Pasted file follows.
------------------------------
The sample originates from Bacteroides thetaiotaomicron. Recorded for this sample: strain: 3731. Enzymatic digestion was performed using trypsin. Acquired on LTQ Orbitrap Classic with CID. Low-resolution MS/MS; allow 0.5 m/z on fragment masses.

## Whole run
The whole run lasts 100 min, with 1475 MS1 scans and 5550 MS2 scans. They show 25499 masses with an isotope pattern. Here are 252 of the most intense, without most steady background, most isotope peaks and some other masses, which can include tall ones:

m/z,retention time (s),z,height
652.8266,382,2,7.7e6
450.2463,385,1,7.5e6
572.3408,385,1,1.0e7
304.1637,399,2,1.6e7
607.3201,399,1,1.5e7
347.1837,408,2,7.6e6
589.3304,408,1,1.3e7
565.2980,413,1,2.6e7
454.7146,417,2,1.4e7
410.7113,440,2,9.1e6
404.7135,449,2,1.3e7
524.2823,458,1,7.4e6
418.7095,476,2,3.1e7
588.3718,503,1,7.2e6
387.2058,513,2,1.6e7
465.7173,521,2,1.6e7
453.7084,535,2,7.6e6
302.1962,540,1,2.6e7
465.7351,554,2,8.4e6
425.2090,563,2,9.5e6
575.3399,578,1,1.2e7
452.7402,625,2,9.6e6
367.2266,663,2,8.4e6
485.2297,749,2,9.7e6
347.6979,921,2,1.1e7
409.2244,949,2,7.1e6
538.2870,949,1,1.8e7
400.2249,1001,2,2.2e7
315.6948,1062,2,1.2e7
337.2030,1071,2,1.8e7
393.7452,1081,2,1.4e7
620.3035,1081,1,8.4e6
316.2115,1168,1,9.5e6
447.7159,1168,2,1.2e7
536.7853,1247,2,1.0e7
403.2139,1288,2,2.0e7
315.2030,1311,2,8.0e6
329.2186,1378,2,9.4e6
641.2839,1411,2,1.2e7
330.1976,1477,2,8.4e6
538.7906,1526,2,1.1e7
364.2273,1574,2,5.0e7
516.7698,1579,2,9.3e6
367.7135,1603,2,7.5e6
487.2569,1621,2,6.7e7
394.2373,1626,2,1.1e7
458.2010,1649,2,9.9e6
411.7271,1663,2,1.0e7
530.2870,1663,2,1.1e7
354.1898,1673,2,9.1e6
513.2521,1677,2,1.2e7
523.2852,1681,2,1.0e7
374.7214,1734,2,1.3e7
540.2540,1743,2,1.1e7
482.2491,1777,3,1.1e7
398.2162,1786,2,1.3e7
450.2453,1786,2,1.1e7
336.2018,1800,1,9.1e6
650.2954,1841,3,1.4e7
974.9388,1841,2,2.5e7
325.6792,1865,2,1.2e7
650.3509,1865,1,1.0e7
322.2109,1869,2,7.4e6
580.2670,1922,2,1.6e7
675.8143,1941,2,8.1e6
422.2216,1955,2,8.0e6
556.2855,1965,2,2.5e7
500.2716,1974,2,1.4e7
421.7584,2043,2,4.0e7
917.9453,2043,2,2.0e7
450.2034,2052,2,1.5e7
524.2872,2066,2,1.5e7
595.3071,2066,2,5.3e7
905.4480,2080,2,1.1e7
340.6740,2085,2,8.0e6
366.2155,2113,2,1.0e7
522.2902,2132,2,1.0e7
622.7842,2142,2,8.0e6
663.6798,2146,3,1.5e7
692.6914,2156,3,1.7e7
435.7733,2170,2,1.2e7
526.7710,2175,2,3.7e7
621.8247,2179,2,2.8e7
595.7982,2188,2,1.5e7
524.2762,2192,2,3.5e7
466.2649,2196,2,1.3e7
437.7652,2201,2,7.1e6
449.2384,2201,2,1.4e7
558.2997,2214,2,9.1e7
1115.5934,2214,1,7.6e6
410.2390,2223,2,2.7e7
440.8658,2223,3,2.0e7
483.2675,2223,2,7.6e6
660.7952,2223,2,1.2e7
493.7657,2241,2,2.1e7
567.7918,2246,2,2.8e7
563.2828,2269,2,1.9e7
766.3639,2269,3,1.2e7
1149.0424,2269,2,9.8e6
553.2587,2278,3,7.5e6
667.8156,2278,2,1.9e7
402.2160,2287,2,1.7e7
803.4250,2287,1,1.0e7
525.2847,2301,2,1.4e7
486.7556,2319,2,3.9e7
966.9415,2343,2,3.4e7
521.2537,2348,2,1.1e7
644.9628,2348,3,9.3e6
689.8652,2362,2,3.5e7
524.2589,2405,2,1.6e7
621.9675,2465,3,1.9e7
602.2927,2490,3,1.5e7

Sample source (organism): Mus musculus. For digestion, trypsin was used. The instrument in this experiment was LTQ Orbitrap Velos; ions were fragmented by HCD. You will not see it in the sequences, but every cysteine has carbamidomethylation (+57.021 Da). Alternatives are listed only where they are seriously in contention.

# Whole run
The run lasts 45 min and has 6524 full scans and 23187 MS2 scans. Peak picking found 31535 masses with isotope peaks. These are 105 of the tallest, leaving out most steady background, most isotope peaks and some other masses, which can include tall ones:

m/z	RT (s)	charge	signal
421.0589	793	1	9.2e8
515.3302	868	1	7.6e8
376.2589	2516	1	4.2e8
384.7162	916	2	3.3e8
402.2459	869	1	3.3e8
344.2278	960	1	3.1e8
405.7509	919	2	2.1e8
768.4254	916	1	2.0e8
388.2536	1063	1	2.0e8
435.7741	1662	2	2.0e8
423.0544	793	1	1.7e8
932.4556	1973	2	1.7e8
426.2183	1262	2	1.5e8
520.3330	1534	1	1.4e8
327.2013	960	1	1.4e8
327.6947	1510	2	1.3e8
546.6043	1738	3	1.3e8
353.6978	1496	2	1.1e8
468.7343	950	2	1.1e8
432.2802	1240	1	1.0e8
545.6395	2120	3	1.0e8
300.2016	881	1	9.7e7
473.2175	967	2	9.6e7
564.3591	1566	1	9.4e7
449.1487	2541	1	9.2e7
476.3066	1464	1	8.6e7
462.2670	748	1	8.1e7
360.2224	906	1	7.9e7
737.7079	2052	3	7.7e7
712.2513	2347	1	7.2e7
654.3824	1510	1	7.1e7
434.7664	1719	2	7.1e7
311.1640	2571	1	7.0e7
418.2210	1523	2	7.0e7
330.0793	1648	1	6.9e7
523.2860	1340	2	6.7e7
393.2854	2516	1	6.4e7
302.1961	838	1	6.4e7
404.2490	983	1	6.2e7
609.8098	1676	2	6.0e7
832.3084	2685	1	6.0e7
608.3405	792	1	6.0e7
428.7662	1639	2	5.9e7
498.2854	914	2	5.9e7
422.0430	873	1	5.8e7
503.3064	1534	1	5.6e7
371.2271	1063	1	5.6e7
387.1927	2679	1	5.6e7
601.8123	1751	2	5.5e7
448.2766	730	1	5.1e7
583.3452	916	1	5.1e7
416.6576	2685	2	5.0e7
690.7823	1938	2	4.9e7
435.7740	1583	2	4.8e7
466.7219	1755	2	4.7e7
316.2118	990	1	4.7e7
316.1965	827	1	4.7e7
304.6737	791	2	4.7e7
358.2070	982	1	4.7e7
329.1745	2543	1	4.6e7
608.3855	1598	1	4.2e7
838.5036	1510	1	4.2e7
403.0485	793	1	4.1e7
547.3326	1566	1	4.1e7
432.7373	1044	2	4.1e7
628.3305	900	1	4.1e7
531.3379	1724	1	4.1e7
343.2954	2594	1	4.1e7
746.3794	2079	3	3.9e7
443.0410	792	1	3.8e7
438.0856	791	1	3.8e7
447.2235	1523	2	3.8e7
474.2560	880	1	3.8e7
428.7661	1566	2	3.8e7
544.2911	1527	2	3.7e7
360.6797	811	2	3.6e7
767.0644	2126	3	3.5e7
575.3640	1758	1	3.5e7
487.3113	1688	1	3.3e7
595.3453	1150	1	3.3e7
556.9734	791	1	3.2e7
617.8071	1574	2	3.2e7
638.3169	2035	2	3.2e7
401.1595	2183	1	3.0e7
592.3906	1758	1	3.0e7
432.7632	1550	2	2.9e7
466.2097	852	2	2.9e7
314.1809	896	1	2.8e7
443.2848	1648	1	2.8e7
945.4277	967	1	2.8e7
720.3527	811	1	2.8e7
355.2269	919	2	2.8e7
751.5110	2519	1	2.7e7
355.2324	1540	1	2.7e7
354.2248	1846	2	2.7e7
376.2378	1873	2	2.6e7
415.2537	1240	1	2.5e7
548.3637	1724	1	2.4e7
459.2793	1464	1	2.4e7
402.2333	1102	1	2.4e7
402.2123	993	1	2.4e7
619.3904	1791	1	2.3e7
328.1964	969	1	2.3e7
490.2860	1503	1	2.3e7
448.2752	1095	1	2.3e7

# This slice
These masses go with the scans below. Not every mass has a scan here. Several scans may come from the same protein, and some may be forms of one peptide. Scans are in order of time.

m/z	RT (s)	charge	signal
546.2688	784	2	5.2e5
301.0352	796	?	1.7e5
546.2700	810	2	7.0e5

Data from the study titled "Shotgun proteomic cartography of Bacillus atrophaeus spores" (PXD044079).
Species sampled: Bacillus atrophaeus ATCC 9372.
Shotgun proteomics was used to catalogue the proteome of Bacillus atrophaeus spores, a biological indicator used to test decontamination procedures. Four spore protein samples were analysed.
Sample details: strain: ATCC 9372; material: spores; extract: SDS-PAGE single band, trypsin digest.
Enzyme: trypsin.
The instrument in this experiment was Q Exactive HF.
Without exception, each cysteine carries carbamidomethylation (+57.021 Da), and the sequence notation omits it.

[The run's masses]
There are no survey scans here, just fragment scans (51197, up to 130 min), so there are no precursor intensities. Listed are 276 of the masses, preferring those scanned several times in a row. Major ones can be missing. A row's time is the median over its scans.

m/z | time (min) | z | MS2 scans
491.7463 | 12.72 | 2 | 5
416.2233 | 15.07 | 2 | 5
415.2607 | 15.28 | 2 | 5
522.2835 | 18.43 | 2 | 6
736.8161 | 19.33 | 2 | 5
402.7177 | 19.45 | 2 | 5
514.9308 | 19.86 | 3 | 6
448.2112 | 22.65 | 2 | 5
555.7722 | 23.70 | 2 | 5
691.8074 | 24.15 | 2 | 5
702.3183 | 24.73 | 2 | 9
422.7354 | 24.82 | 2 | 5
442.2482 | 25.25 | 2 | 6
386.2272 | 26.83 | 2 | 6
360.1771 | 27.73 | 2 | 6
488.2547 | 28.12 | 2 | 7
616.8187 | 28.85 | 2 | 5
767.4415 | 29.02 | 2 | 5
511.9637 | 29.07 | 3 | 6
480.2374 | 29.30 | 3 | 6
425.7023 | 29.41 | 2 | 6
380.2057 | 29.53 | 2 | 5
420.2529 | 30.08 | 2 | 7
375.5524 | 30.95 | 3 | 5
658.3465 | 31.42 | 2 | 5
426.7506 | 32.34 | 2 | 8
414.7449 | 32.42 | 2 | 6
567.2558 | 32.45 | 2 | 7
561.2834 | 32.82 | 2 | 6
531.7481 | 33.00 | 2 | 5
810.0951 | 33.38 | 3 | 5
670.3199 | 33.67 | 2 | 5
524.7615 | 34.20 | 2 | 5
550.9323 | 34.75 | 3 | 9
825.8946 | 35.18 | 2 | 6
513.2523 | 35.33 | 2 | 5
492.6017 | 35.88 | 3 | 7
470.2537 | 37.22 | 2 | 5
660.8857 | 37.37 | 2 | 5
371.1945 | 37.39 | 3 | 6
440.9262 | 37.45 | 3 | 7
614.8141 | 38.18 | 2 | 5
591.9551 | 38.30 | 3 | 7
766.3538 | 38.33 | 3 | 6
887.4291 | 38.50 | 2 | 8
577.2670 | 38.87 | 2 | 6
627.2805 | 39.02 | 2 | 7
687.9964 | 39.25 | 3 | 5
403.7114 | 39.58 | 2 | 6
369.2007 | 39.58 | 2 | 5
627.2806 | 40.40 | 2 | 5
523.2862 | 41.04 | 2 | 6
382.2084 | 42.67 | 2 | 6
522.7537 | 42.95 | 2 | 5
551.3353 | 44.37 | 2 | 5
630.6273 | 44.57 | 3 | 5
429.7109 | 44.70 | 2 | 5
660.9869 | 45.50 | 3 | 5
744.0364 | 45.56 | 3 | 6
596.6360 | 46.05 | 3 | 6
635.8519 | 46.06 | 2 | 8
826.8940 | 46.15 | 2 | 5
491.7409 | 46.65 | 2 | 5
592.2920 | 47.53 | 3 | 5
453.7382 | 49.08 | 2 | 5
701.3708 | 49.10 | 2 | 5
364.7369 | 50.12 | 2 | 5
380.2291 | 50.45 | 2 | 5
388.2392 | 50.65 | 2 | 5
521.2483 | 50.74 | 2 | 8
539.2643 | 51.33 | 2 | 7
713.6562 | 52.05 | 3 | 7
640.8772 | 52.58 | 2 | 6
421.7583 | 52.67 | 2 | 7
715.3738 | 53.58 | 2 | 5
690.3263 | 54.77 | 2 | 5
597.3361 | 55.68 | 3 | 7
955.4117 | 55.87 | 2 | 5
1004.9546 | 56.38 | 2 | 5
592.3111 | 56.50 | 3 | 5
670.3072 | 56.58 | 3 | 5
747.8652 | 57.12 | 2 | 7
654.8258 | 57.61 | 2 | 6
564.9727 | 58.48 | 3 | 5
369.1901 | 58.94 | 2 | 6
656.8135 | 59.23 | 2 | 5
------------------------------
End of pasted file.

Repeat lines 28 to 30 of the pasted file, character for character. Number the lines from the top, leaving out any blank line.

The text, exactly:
485.2297,749,2,9.7e6
347.6979,921,2,1.1e7
409.2244,949,2,7.1e6